At the start of the penultimate lap, Verstappen was finally within DRS range – the gap at 0.7 seconds – and he seized the lead back at the first opportunity, heading into the chicane on the Mistral Straight.

Verstappen had closed in rapidly with DRS, and although Hamilton defended to the inside, the Red Bull as able to get alongside on the left-hand side approaching Turn 8 and Verstappen sealed the lead at the apex of the first part of the chicane/

He pulled clear over the final lap and a third, winning by 2.9 seconds, with Perez coming home third ahead of Bottas as the Mexican driver was able to bring his offset one-stopper tyre life advantage to bear in the closing stages.

Perez took third sweeping around the outside of Signes on lap 49, with Bottas furious he had not be switched to a two-stopper.

Lando Norris was another driver to make late stop on the one-stopper work to his advantage, as he climbed the order to finish fifth and ahead of teammate Ricciardo.

Pierre Gasly finished seventh ahead of Fernando Alonso, with Sebastian Vettel and Lance Stroll coming home in the final points paying positions after starting on the hards – Stroll from the last row of the grid – and running deep into the race before coming in.

Leclerc, the first driver to pit in the race, tumbled down the order as his hards wore out, and he was eventually put on a two-stopper, which left him down in P16.

Carlos Sainz Jr also struggled for tyre life in his Ferrari, finishing 11th having started fifth, with George Russell beating the pitlane-starting Yuki Tsunoda to P12.

So excellent race to victory from Max Verstappen. After giving away his lead on the opening lap with a slide, the Red Bull strategy played a major part in strategy and Max’s speed was so awesome and to pass championship rival Lewis Hamilton on the lap 52 was great. Really enjoying this title fight this season.

French Grand Prix, race results:
1 Max Verstappen Red Bull-Honda 1:27:25.770
2 Lewis Hamilton Mercedes 2.904
3 Sergio Perez Red Bull-Honda 8.811
4 Valtteri Bottas Mercedes 14.618
5 Lando Norris McLaren-Mercedes 64.032s
6 Daniel Ricciardo McLaren-Mercedes 75.857s
7 Pierre Gasly AlphaTauri-Honda 76.596s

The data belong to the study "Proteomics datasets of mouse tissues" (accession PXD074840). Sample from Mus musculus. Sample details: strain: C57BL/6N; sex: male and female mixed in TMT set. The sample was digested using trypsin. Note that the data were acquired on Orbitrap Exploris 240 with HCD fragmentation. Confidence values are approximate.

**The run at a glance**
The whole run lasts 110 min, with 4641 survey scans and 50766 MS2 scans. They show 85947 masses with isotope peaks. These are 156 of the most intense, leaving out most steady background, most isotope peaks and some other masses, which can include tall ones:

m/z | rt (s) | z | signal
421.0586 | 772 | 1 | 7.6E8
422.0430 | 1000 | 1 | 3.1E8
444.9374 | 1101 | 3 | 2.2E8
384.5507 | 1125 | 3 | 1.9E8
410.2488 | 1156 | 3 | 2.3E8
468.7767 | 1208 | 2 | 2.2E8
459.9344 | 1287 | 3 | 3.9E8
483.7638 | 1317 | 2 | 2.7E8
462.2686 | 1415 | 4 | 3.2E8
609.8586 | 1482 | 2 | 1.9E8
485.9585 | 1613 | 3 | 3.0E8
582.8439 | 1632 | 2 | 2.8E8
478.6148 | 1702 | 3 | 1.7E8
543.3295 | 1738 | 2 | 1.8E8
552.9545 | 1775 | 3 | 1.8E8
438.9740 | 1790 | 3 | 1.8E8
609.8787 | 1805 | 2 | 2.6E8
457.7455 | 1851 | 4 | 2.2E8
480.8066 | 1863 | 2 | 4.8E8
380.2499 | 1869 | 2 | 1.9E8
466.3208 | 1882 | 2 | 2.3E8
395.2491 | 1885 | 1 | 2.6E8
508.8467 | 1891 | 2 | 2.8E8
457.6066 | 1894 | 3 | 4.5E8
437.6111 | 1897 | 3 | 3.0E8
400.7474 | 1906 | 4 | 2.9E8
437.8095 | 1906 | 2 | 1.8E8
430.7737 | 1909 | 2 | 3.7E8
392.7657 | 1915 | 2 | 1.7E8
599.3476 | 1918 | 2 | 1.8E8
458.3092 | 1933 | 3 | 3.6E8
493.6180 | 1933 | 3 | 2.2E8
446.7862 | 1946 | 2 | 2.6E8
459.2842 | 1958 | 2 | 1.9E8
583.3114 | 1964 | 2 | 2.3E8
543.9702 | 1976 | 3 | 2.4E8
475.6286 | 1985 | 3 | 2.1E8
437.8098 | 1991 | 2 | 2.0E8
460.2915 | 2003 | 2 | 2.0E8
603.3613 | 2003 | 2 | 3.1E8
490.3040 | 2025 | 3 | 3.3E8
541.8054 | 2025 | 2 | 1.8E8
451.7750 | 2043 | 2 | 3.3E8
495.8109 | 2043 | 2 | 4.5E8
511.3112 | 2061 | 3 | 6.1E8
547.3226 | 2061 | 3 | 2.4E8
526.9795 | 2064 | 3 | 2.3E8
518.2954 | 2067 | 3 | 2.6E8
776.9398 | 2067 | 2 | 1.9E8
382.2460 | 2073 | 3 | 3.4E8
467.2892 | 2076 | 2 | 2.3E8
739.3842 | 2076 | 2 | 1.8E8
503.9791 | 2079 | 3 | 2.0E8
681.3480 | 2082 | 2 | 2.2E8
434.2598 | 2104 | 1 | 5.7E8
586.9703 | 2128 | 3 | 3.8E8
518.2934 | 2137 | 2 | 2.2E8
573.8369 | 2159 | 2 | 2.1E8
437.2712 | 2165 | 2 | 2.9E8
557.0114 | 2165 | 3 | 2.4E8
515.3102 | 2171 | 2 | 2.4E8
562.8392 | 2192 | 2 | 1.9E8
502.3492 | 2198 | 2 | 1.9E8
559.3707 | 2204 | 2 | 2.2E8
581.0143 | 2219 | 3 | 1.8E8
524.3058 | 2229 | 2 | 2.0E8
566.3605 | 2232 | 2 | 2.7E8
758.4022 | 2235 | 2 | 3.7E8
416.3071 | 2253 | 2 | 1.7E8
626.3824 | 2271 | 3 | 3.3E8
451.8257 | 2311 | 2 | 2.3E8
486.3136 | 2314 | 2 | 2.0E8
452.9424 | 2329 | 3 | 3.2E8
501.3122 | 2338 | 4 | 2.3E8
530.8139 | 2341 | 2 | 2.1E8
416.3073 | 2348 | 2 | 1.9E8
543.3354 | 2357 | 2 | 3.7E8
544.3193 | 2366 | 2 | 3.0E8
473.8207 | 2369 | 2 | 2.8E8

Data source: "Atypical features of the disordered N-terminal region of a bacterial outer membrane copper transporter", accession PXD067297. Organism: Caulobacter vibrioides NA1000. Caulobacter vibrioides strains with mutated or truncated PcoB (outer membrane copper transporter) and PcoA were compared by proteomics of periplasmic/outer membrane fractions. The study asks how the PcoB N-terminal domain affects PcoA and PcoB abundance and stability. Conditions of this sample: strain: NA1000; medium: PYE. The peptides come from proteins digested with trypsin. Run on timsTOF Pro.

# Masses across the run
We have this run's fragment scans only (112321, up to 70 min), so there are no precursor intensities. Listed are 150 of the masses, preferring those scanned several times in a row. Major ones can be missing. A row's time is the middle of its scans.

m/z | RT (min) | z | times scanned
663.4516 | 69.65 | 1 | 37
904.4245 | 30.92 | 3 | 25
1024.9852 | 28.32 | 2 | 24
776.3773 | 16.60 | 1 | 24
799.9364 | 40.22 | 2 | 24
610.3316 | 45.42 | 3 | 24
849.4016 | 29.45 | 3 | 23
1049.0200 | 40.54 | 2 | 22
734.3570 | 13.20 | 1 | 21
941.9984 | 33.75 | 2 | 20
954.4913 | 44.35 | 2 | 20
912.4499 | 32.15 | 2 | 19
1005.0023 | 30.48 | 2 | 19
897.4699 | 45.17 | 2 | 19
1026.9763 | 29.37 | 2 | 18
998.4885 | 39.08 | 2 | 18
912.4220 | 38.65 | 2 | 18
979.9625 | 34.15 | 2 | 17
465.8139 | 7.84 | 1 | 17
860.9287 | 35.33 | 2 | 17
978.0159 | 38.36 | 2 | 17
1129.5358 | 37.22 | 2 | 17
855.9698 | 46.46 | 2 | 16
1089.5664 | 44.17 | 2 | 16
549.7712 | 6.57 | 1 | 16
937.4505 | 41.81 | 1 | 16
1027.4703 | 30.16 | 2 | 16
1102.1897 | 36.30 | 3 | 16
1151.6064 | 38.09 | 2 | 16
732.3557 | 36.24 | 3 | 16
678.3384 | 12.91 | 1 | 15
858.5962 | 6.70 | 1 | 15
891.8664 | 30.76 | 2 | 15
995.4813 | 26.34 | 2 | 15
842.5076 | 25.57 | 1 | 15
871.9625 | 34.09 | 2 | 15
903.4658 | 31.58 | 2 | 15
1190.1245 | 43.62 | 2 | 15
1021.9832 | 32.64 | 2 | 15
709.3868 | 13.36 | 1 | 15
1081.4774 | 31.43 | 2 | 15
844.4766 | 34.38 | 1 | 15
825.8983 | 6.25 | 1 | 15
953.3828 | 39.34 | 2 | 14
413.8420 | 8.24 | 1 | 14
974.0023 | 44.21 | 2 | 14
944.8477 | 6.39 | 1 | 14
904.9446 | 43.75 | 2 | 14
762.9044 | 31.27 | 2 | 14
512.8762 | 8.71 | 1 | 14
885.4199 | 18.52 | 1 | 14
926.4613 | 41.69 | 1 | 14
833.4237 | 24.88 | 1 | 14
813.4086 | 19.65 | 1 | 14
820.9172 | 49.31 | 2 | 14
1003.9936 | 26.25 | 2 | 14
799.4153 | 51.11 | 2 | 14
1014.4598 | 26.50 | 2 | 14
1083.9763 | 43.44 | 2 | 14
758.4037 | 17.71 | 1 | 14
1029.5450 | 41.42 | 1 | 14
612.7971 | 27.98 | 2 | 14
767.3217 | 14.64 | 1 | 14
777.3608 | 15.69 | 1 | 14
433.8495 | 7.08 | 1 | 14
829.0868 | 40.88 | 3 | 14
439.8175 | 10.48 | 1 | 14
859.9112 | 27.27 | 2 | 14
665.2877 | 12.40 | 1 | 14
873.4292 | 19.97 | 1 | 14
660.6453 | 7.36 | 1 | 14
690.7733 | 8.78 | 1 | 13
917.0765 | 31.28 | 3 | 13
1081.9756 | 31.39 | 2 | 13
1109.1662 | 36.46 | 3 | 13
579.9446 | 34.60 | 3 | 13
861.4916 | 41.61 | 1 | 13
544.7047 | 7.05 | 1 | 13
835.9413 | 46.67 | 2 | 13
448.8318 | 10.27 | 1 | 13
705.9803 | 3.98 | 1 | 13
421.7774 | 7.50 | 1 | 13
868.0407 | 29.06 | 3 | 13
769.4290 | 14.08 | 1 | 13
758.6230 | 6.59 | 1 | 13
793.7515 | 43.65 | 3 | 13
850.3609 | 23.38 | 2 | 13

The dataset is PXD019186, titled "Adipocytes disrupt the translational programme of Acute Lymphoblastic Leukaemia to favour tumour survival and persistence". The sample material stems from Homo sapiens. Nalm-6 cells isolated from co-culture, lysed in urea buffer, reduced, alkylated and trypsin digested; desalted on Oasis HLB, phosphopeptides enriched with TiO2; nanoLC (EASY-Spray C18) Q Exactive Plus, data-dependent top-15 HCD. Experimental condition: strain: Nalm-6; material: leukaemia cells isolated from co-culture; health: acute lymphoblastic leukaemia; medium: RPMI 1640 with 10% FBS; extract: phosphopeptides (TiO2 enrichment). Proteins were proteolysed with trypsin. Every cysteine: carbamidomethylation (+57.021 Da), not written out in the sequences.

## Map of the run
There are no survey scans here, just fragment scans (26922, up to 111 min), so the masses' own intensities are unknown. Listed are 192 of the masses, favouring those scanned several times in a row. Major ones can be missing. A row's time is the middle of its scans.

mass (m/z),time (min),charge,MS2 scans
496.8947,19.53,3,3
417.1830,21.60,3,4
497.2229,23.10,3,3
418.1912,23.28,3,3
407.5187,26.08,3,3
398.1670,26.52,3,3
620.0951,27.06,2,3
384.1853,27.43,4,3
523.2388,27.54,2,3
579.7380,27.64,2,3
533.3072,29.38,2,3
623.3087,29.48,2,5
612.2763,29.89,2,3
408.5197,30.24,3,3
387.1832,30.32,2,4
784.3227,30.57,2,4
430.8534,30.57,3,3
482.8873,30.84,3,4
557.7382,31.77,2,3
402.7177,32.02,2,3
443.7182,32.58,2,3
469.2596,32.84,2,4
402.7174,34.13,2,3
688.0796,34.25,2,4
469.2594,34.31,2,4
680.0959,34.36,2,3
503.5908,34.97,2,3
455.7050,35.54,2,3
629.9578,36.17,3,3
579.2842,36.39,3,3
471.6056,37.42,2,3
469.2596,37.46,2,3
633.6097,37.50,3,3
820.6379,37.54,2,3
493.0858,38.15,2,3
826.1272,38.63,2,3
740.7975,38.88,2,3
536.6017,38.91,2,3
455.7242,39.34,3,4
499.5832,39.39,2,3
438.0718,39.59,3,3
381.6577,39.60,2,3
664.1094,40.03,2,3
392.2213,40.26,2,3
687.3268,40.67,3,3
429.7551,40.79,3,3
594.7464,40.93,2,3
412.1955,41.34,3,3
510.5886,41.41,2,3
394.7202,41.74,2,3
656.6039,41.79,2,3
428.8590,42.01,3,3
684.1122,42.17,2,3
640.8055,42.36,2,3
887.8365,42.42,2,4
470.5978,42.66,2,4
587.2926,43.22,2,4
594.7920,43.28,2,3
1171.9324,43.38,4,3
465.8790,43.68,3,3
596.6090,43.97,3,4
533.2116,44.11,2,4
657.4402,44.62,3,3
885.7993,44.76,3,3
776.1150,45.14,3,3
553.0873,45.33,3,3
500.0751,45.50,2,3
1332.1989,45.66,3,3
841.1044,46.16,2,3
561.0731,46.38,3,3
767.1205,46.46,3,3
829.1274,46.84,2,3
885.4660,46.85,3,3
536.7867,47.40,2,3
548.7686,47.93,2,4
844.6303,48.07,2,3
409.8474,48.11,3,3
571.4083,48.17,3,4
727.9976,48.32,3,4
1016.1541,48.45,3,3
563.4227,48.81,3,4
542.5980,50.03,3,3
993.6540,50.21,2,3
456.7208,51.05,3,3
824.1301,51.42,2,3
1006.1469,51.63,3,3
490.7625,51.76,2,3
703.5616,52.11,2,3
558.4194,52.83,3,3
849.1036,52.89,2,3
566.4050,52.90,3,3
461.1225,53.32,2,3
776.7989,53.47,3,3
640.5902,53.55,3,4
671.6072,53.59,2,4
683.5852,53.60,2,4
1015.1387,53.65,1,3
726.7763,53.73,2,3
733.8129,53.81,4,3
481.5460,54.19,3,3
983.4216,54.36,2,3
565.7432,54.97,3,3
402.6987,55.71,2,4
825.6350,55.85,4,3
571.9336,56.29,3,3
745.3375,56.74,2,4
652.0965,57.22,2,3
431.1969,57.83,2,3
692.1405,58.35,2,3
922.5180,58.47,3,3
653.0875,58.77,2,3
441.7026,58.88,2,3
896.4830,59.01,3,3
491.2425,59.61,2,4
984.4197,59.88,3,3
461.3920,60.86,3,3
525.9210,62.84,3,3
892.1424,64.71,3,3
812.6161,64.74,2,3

8 Fernando Alonso Alpine-Renault 77.695s
9 Sebastian Vettel Aston Martin-Mercedes 79.666s
10 Lance Stroll Aston Martin-Mercedes 91.946s
11 Carlos Sainz Jr. Ferrari 99.337s
12 George Russell Williams-Mercedes +1 lap
13 Yuki Tsunoda AlphaTauri-Honda +1 lap
14 Esteban Ocon Alpine-Renault +1 lap
15 Antonio Giovinazzi Alfa Romeo-Ferrari +1 lap
16 Charles Leclerc Ferrari +1 lap
17 Kimi Raikkonen Alfa Romeo-Ferrari +1 lap
18 Nicholas Latifi Williams-Mercedes +1 lap
19 Mick Schumacher Haas-Ferrari +1 lap
20 Nikita Mazepin Haas-Ferrari +1 lap

Verstappen wins pole position showdown from Hamilton

Max Verstappen has beaten his championship contender Lewis Hamilton to pole position at the Circuit Paul Ricard.

After the Red Bull driver finished the final practice session by over 0.7 seconds, Verstappen led the way again after the first runs in Q3, with a 0.386 seconds advantage over Hamilton.

The defending world champion found enough time on his final run to out-do Verstappen’s first flying effort in the final segment of qualifying, but the championship leader had already put the P1 benchmark out of reach as he led the top four runners to the line, as they ran at the rear of the pack on the final laps.

Although Hamilton ultimately came away with the best time in the first sector, purple sectors for Verstappen in the second two thirds of the lap, after he’d put in his own personal best in the opening sector, resulted in a one minute, 29.990 seconds.

Hamilton ended up 0.258 seconds adrift, but beat his Mercedes teammate Bottas for the first time in the weekend, as Valtteri finished 0.386 seconds down on Verstappen after topping Q2.

Perez was followed by Carlos Sainz, who led the way in qualifying for Ferrari for the second time in 2021, with Pierre Gasly and Charles Leclerc taking sixth and seventh – Gasly needing to deliver on his final Q3 run after losing his first time for running too wide through Turn 6.

Lando Norris and Daniel Ricciardo were separated by Fernando Alonso’s ninth-placed Alpine, as the trio rounded out the top ten.

All of the top ten runners will start the race on the medium tyres, after traversing the middle segment on the harder rubber, which is expected to perform much better than the softs in race conditions on Sunday.

In Q2, Esteban Ocon set a personal best on his final lap in the middle segment but was knocked out by 0.121s behind Ricciardo – who had switched to run the softs on his final Q2 lap, which he abandoned when it was clear he was through to ensure he will start the race on the preferred medium starting strategy.

Sebastian Vettel’s final run in Q2 was nearly a slower than his personal best as he ended up P12, ahead of Alfa Romeo’s Antonio Giovinazzi and Williams driver George Russell.